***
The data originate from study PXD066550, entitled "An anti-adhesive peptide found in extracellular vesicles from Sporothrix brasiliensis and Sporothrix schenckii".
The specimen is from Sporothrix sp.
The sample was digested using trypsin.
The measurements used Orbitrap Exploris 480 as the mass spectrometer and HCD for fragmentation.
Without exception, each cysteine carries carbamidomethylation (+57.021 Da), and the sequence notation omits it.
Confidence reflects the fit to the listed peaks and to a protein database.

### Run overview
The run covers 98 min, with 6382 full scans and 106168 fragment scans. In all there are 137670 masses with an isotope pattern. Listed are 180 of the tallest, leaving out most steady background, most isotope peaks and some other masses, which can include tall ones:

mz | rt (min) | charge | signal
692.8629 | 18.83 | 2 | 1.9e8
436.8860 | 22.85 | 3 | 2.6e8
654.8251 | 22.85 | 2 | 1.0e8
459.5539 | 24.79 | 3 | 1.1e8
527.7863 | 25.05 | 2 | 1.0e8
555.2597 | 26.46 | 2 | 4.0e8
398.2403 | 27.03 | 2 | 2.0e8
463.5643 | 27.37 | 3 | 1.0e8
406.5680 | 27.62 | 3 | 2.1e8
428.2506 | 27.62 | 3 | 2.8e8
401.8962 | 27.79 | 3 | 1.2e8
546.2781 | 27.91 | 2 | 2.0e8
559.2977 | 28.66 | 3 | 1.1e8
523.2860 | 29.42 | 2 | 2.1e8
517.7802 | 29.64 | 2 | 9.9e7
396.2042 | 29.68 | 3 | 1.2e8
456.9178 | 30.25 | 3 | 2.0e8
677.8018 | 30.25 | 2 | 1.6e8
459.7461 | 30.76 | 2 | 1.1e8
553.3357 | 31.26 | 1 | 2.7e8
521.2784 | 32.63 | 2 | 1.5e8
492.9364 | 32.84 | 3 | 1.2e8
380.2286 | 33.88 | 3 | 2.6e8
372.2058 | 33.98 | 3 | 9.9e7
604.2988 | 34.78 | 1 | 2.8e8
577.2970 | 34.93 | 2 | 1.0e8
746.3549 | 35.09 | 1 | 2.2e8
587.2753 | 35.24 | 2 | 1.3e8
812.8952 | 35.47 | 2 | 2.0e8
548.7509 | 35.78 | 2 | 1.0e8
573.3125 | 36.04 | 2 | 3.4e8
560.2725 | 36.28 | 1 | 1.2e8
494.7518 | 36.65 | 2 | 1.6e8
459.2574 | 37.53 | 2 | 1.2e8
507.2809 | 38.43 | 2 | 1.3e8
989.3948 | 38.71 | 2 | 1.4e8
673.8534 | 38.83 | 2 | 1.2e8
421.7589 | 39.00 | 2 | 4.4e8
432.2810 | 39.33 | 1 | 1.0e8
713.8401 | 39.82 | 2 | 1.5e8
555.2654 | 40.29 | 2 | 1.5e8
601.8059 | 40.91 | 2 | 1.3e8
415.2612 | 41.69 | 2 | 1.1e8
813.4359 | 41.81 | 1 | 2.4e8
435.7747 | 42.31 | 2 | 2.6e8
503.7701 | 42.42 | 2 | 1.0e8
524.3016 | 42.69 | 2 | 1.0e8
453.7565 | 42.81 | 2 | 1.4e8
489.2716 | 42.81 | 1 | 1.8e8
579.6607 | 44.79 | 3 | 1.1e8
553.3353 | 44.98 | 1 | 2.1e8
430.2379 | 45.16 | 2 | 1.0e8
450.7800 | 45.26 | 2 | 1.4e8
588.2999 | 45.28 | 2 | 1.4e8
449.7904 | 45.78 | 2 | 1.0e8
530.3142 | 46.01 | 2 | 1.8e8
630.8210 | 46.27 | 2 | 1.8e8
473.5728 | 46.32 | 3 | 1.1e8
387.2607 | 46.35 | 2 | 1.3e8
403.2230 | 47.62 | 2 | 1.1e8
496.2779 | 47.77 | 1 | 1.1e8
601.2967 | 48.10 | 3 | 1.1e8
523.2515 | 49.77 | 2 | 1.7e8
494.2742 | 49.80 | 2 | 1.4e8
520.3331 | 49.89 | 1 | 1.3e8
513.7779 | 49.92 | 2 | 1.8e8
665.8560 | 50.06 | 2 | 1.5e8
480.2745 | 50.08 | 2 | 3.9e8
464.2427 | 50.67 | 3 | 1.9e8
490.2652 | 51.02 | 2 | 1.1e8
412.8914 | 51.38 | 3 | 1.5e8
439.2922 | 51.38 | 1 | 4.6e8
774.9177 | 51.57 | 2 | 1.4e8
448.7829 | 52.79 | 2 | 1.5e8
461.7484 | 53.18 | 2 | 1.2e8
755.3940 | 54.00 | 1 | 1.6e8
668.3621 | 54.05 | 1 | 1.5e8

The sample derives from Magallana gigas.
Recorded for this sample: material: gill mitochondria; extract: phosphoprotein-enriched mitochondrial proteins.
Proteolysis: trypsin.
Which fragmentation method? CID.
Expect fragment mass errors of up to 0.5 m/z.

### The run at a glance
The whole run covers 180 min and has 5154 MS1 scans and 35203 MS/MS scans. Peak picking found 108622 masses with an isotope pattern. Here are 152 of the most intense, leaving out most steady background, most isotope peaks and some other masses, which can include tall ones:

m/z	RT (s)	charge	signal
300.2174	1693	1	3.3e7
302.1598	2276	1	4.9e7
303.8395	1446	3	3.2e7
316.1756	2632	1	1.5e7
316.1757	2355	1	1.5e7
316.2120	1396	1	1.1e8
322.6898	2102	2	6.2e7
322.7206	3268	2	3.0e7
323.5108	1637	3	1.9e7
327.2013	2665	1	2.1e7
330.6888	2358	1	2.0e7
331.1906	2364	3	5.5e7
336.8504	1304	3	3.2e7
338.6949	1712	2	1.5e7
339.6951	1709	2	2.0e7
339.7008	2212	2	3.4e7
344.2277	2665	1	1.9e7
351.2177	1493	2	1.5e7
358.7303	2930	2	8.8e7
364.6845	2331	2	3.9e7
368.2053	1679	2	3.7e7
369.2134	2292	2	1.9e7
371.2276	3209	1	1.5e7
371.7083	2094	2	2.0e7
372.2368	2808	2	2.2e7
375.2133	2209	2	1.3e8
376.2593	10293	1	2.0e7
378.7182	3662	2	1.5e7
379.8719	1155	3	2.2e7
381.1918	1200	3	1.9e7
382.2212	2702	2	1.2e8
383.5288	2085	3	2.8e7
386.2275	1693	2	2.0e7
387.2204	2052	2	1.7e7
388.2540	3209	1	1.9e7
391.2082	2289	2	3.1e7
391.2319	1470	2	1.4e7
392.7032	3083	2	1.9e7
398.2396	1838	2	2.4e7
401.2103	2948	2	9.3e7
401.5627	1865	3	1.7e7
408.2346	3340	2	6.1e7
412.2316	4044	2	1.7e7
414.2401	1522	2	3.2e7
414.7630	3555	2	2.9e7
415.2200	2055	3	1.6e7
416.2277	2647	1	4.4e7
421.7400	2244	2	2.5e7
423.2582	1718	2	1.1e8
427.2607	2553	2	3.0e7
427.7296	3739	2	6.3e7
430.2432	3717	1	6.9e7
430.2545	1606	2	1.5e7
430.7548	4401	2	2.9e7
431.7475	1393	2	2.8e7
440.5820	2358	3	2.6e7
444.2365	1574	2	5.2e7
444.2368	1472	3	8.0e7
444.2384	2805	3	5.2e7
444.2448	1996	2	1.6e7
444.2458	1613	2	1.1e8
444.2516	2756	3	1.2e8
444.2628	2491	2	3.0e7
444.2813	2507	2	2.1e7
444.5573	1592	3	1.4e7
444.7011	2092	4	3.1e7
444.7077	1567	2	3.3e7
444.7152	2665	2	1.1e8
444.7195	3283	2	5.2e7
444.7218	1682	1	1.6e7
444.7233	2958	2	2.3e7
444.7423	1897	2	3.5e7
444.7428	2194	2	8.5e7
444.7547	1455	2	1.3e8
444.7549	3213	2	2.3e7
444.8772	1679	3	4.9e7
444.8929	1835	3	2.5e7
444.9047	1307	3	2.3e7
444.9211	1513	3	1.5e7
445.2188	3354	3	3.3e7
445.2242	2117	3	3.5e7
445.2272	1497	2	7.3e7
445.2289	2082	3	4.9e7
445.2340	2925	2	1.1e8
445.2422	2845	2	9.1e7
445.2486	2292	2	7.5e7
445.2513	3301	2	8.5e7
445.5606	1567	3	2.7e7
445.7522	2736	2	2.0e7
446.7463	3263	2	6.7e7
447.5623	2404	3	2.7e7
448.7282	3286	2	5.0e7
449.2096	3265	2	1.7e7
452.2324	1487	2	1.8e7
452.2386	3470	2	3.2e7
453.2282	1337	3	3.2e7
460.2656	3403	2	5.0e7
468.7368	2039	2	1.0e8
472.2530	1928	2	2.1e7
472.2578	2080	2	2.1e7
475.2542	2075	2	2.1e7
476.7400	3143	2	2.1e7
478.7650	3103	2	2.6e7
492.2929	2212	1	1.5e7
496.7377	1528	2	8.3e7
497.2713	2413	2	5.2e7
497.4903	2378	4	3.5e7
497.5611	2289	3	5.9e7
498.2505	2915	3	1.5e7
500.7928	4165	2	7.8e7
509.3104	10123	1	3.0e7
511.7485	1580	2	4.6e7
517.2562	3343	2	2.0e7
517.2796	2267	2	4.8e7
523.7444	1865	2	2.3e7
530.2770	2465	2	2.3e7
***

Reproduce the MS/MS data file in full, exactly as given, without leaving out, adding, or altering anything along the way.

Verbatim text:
The data originate from study PXD066550, entitled "An anti-adhesive peptide found in extracellular vesicles from Sporothrix brasiliensis and Sporothrix schenckii".
The specimen is from Sporothrix sp.
The sample was digested using trypsin.
The measurements used Orbitrap Exploris 480 as the mass spectrometer and HCD for fragmentation.
Without exception, each cysteine carries carbamidomethylation (+57.021 Da), and the sequence notation omits it.
Confidence reflects the fit to the listed peaks and to a protein database.

### Run overview
The run covers 98 min, with 6382 full scans and 106168 fragment scans. In all there are 137670 masses with an isotope pattern. Listed are 180 of the tallest, leaving out most steady background, most isotope peaks and some other masses, which can include tall ones:

mz | rt (min) | charge | signal
692.8629 | 18.83 | 2 | 1.9e8
436.8860 | 22.85 | 3 | 2.6e8
654.8251 | 22.85 | 2 | 1.0e8
459.5539 | 24.79 | 3 | 1.1e8
527.7863 | 25.05 | 2 | 1.0e8
555.2597 | 26.46 | 2 | 4.0e8
398.2403 | 27.03 | 2 | 2.0e8
463.5643 | 27.37 | 3 | 1.0e8
406.5680 | 27.62 | 3 | 2.1e8
428.2506 | 27.62 | 3 | 2.8e8
401.8962 | 27.79 | 3 | 1.2e8
546.2781 | 27.91 | 2 | 2.0e8
559.2977 | 28.66 | 3 | 1.1e8
523.2860 | 29.42 | 2 | 2.1e8
517.7802 | 29.64 | 2 | 9.9e7
396.2042 | 29.68 | 3 | 1.2e8
456.9178 | 30.25 | 3 | 2.0e8
677.8018 | 30.25 | 2 | 1.6e8
459.7461 | 30.76 | 2 | 1.1e8
553.3357 | 31.26 | 1 | 2.7e8
521.2784 | 32.63 | 2 | 1.5e8
492.9364 | 32.84 | 3 | 1.2e8
380.2286 | 33.88 | 3 | 2.6e8
372.2058 | 33.98 | 3 | 9.9e7
604.2988 | 34.78 | 1 | 2.8e8
577.2970 | 34.93 | 2 | 1.0e8
746.3549 | 35.09 | 1 | 2.2e8
587.2753 | 35.24 | 2 | 1.3e8
812.8952 | 35.47 | 2 | 2.0e8
548.7509 | 35.78 | 2 | 1.0e8
573.3125 | 36.04 | 2 | 3.4e8
560.2725 | 36.28 | 1 | 1.2e8
494.7518 | 36.65 | 2 | 1.6e8
459.2574 | 37.53 | 2 | 1.2e8
507.2809 | 38.43 | 2 | 1.3e8
989.3948 | 38.71 | 2 | 1.4e8
673.8534 | 38.83 | 2 | 1.2e8
421.7589 | 39.00 | 2 | 4.4e8
432.2810 | 39.33 | 1 | 1.0e8
713.8401 | 39.82 | 2 | 1.5e8
555.2654 | 40.29 | 2 | 1.5e8
601.8059 | 40.91 | 2 | 1.3e8
415.2612 | 41.69 | 2 | 1.1e8
813.4359 | 41.81 | 1 | 2.4e8
435.7747 | 42.31 | 2 | 2.6e8
503.7701 | 42.42 | 2 | 1.0e8
524.3016 | 42.69 | 2 | 1.0e8
453.7565 | 42.81 | 2 | 1.4e8
489.2716 | 42.81 | 1 | 1.8e8
579.6607 | 44.79 | 3 | 1.1e8
553.3353 | 44.98 | 1 | 2.1e8
430.2379 | 45.16 | 2 | 1.0e8
450.7800 | 45.26 | 2 | 1.4e8
588.2999 | 45.28 | 2 | 1.4e8
449.7904 | 45.78 | 2 | 1.0e8
530.3142 | 46.01 | 2 | 1.8e8
630.8210 | 46.27 | 2 | 1.8e8
473.5728 | 46.32 | 3 | 1.1e8
387.2607 | 46.35 | 2 | 1.3e8
403.2230 | 47.62 | 2 | 1.1e8
496.2779 | 47.77 | 1 | 1.1e8
601.2967 | 48.10 | 3 | 1.1e8
523.2515 | 49.77 | 2 | 1.7e8
494.2742 | 49.80 | 2 | 1.4e8
520.3331 | 49.89 | 1 | 1.3e8
513.7779 | 49.92 | 2 | 1.8e8
665.8560 | 50.06 | 2 | 1.5e8
480.2745 | 50.08 | 2 | 3.9e8
464.2427 | 50.67 | 3 | 1.9e8
490.2652 | 51.02 | 2 | 1.1e8
412.8914 | 51.38 | 3 | 1.5e8
439.2922 | 51.38 | 1 | 4.6e8
774.9177 | 51.57 | 2 | 1.4e8
448.7829 | 52.79 | 2 | 1.5e8
461.7484 | 53.18 | 2 | 1.2e8
755.3940 | 54.00 | 1 | 1.6e8
668.3621 | 54.05 | 1 | 1.5e8

The sample derives from Magallana gigas.
Recorded for this sample: material: gill mitochondria; extract: phosphoprotein-enriched mitochondrial proteins.
Proteolysis: trypsin.
Which fragmentation method? CID.
Expect fragment mass errors of up to 0.5 m/z.

### The run at a glance
The whole run covers 180 min and has 5154 MS1 scans and 35203 MS/MS scans. Peak picking found 108622 masses with an isotope pattern. Here are 152 of the most intense, leaving out most steady background, most isotope peaks and some other masses, which can include tall ones:

m/z	RT (s)	charge	signal
300.2174	1693	1	3.3e7
302.1598	2276	1	4.9e7
303.8395	1446	3	3.2e7
316.1756	2632	1	1.5e7
316.1757	2355	1	1.5e7
316.2120	1396	1	1.1e8
322.6898	2102	2	6.2e7
322.7206	3268	2	3.0e7
323.5108	1637	3	1.9e7
327.2013	2665	1	2.1e7
330.6888	2358	1	2.0e7
331.1906	2364	3	5.5e7
336.8504	1304	3	3.2e7
338.6949	1712	2	1.5e7
339.6951	1709	2	2.0e7
339.7008	2212	2	3.4e7
344.2277	2665	1	1.9e7
351.2177	1493	2	1.5e7
358.7303	2930	2	8.8e7
364.6845	2331	2	3.9e7
368.2053	1679	2	3.7e7
369.2134	2292	2	1.9e7
371.2276	3209	1	1.5e7
371.7083	2094	2	2.0e7
372.2368	2808	2	2.2e7
375.2133	2209	2	1.3e8
376.2593	10293	1	2.0e7
378.7182	3662	2	1.5e7
379.8719	1155	3	2.2e7
381.1918	1200	3	1.9e7
382.2212	2702	2	1.2e8
383.5288	2085	3	2.8e7
386.2275	1693	2	2.0e7
387.2204	2052	2	1.7e7
388.2540	3209	1	1.9e7
391.2082	2289	2	3.1e7
391.2319	1470	2	1.4e7
392.7032	3083	2	1.9e7
398.2396	1838	2	2.4e7
401.2103	2948	2	9.3e7
401.5627	1865	3	1.7e7
408.2346	3340	2	6.1e7
412.2316	4044	2	1.7e7
414.2401	1522	2	3.2e7
414.7630	3555	2	2.9e7
415.2200	2055	3	1.6e7
416.2277	2647	1	4.4e7
421.7400	2244	2	2.5e7
423.2582	1718	2	1.1e8
427.2607	2553	2	3.0e7
427.7296	3739	2	6.3e7
430.2432	3717	1	6.9e7
430.2545	1606	2	1.5e7
430.7548	4401	2	2.9e7
431.7475	1393	2	2.8e7
440.5820	2358	3	2.6e7
444.2365	1574	2	5.2e7
444.2368	1472	3	8.0e7
444.2384	2805	3	5.2e7
444.2448	1996	2	1.6e7
444.2458	1613	2	1.1e8
444.2516	2756	3	1.2e8
444.2628	2491	2	3.0e7
444.2813	2507	2	2.1e7
444.5573	1592	3	1.4e7
444.7011	2092	4	3.1e7
444.7077	1567	2	3.3e7
444.7152	2665	2	1.1e8
444.7195	3283	2	5.2e7
444.7218	1682	1	1.6e7
444.7233	2958	2	2.3e7
444.7423	1897	2	3.5e7
444.7428	2194	2	8.5e7
444.7547	1455	2	1.3e8
444.7549	3213	2	2.3e7
444.8772	1679	3	4.9e7
444.8929	1835	3	2.5e7
444.9047	1307	3	2.3e7
444.9211	1513	3	1.5e7
445.2188	3354	3	3.3e7
445.2242	2117	3	3.5e7
445.2272	1497	2	7.3e7
445.2289	2082	3	4.9e7
445.2340	2925	2	1.1e8
445.2422	2845	2	9.1e7
445.2486	2292	2	7.5e7
445.2513	3301	2	8.5e7
445.5606	1567	3	2.7e7
445.7522	2736	2	2.0e7
446.7463	3263	2	6.7e7
447.5623	2404	3	2.7e7
448.7282	3286	2	5.0e7
449.2096	3265	2	1.7e7
452.2324	1487	2	1.8e7
452.2386	3470	2	3.2e7
453.2282	1337	3	3.2e7
460.2656	3403	2	5.0e7
468.7368	2039	2	1.0e8
472.2530	1928	2	2.1e7
472.2578	2080	2	2.1e7
475.2542	2075	2	2.1e7
476.7400	3143	2	2.1e7
478.7650	3103	2	2.6e7
492.2929	2212	1	1.5e7
496.7377	1528	2	8.3e7
497.2713	2413	2	5.2e7
497.4903	2378	4	3.5e7
497.5611	2289	3	5.9e7
498.2505	2915	3	1.5e7
500.7928	4165	2	7.8e7
509.3104	10123	1	3.0e7
511.7485	1580	2	4.6e7
517.2562	3343	2	2.0e7
517.2796	2267	2	4.8e7
523.7444	1865	2	2.3e7
530.2770	2465	2	2.3e7